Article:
"There is a price you have to pay, but I don't have a choice. I think rights
advocacy work is very meaningful," he said. "I see it as our responsibility as
citizens to push our nation towards a more healthy path."
Liu is just one of a few but growing number of people in mainland China who
have started using the Internet in the past few years to speak up for the
plight of powerless ordinary people who are oppressed by their local
Helped and supported by scores of volunteers, many of whom are victims of
human-rights abuse themselves, they hope they can exert pressure on the
government to compromise and make changes by exposing injustice.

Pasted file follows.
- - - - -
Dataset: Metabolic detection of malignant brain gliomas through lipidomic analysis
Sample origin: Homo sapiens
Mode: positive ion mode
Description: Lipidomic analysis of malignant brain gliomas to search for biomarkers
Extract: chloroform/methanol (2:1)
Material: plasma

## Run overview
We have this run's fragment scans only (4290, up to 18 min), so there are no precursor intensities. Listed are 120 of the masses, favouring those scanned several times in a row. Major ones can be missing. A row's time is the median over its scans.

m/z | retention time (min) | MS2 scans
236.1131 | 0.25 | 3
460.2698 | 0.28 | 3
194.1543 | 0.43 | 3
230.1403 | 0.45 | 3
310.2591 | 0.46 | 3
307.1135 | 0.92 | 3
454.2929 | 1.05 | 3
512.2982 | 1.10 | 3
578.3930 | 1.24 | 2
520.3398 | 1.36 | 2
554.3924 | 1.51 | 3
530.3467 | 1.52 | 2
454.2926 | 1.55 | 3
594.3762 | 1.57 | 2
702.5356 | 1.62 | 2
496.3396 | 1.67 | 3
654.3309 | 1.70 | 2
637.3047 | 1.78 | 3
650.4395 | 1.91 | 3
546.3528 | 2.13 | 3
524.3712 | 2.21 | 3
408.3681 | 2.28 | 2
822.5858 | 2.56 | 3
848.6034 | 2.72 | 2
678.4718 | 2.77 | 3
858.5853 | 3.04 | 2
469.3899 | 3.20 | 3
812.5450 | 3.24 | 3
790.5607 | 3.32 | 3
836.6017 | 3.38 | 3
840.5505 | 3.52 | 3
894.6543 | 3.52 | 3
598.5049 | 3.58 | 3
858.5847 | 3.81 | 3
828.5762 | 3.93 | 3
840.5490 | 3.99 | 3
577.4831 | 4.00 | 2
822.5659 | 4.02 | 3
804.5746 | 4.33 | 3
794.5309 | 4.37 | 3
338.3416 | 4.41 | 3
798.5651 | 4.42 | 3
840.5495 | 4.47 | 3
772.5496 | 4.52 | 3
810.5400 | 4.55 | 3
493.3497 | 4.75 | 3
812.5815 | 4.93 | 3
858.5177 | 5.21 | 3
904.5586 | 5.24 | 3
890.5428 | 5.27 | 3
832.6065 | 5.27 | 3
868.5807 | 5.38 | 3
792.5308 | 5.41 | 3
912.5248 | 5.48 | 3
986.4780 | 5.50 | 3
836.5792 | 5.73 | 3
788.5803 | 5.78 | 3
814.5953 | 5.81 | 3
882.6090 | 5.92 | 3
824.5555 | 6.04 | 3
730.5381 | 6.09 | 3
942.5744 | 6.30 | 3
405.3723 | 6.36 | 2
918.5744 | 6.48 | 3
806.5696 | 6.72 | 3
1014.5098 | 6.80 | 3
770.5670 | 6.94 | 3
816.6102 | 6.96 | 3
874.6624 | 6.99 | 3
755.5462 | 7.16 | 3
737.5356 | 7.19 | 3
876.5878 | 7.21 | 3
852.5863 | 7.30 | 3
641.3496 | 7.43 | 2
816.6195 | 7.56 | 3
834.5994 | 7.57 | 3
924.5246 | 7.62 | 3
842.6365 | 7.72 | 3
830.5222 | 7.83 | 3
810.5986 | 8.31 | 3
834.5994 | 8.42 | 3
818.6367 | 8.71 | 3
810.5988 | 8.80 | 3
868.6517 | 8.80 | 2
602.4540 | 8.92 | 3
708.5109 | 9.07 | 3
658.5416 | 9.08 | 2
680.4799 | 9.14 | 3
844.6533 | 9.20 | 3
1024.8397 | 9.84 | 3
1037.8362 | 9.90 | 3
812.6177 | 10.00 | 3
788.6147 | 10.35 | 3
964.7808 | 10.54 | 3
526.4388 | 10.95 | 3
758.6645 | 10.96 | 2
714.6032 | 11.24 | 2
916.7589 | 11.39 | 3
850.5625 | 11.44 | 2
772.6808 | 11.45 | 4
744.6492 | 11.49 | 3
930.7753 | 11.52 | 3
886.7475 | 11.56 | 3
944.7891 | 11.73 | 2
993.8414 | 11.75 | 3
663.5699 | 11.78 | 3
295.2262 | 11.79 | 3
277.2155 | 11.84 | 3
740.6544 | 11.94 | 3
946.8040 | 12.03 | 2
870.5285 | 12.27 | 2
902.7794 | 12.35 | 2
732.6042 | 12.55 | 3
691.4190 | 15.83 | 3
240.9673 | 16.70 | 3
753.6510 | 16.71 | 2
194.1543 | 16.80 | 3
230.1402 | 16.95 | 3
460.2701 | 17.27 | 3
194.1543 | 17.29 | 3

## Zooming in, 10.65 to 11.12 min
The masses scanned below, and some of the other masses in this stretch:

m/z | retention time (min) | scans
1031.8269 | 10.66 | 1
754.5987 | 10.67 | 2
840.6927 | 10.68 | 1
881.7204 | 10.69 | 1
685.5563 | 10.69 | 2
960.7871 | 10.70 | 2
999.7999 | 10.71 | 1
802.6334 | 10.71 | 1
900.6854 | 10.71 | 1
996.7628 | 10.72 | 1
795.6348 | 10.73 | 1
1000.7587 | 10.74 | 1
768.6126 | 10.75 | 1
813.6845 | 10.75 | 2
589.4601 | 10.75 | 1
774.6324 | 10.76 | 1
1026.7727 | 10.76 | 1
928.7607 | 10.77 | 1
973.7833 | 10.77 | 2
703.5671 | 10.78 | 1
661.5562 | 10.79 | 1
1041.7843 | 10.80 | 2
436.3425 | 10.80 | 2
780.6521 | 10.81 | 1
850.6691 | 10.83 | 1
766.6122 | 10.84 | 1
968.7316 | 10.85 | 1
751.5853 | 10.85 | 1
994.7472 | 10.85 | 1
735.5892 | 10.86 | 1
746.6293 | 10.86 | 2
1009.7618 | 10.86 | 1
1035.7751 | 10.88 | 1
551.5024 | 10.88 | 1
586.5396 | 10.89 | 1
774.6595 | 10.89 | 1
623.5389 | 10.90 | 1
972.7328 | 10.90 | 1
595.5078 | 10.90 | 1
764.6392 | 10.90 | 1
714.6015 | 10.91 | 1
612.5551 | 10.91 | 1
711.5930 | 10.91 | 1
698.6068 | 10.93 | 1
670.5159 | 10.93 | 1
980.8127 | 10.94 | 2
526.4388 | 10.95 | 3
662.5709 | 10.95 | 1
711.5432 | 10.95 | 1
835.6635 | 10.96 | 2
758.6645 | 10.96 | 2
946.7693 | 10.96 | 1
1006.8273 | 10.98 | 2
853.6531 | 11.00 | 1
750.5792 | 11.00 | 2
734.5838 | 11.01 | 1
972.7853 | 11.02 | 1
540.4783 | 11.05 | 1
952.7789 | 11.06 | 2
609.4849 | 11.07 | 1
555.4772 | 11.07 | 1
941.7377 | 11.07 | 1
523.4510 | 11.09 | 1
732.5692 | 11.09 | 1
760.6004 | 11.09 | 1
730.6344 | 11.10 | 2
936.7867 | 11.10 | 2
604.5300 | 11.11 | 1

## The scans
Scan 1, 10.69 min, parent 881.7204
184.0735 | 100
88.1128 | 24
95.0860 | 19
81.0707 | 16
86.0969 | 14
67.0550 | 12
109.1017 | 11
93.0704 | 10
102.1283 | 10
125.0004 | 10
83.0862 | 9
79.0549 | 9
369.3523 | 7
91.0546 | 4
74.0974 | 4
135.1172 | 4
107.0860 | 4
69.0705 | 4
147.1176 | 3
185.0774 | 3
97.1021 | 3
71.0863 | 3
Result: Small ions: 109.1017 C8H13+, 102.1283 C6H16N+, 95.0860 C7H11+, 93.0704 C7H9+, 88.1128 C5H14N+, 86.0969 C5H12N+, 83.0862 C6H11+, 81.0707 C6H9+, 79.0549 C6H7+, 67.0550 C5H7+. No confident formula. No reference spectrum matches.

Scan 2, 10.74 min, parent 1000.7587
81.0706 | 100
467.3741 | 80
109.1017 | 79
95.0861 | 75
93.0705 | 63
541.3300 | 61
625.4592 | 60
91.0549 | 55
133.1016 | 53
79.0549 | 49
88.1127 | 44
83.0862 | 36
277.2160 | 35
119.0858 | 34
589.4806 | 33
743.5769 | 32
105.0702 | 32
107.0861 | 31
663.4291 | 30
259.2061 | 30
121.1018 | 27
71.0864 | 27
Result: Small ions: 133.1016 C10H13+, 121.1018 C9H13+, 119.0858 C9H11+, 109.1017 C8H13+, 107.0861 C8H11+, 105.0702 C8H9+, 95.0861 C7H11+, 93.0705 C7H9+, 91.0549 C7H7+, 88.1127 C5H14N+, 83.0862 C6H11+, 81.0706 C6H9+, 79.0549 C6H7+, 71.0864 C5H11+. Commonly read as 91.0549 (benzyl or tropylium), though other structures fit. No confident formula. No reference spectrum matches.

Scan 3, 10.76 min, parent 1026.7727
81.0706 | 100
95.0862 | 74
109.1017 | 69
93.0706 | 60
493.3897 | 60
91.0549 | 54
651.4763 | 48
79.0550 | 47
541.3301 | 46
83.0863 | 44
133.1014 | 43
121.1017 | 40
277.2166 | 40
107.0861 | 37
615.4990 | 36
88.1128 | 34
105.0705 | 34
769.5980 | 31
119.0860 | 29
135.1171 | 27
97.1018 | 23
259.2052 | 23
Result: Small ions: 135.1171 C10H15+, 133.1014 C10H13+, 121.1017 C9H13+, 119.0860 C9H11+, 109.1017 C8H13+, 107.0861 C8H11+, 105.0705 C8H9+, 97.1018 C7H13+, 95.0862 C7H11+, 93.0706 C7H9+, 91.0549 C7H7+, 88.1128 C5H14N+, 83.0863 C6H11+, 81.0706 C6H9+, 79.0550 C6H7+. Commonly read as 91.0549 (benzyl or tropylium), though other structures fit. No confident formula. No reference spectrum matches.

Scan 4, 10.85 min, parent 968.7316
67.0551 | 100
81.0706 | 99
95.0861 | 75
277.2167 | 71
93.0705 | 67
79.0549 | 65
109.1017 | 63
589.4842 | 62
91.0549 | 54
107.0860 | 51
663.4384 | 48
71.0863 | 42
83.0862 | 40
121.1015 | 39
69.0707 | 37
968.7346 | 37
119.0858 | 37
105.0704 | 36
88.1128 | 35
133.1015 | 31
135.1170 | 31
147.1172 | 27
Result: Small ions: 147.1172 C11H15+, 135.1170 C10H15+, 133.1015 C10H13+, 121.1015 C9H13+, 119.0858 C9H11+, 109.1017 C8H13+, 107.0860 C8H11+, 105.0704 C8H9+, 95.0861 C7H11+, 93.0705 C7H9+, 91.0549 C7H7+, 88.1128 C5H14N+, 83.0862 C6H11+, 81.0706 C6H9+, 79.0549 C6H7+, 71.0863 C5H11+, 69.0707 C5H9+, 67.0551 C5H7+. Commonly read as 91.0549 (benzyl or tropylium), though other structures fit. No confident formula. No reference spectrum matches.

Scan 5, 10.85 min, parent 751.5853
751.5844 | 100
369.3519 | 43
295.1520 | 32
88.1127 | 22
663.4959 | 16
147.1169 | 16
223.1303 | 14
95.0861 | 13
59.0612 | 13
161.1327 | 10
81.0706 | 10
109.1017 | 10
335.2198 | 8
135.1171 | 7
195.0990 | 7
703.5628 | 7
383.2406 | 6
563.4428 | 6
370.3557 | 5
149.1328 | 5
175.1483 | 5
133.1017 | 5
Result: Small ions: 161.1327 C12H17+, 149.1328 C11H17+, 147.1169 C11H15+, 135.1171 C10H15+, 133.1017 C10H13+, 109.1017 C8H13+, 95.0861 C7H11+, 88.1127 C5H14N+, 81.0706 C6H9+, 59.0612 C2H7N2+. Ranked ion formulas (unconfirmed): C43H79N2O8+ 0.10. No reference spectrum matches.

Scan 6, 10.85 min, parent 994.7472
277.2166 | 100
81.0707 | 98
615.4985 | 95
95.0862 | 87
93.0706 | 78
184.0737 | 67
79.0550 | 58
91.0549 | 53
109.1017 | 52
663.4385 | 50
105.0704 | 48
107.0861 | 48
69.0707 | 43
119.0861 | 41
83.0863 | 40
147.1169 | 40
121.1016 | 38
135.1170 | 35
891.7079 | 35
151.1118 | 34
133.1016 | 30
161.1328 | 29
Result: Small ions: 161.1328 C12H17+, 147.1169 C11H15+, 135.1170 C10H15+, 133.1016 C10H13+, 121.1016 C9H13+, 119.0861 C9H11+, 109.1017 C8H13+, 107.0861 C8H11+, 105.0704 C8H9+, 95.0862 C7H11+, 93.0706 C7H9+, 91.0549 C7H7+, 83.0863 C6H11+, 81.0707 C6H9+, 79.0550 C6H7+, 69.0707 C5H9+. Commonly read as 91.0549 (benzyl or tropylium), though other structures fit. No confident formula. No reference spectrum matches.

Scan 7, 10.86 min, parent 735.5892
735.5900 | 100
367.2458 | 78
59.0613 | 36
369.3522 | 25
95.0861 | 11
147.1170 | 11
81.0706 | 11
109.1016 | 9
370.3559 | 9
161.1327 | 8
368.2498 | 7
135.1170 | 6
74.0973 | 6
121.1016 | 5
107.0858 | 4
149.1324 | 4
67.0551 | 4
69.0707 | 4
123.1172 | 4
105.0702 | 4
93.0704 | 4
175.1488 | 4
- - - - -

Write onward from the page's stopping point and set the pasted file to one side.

These Internet activists are typically in their late 30s, university-educated
and 20 years ago were impressionable young adults who witnessed the Tiananmen
Liu said the movement, which ended in a brutal crackdown, sowed the seeds of
democracy in his young mind. "That movement had a tremendous impact on me ...
started rethinking China's political system and recognized that democratization
is a world trend and only a democratic political system can prevent another
massacre from happening," he said.
Chen Wei, who has a blog which also exposes rights abuse incidents on the
overseas Chinese website Boxun , was a student leader in the 1989
He was imprisoned for 18 months for his involvement in the movement and again
jailed in 1992 for secretly forming a political party seen as illegal by
authorities. He says he sees his rights work as laying a foundation for China's
"In China today, ordinary citizens' rights are still not safeguarded, their
basic human rights are not recognized and there is no limit on government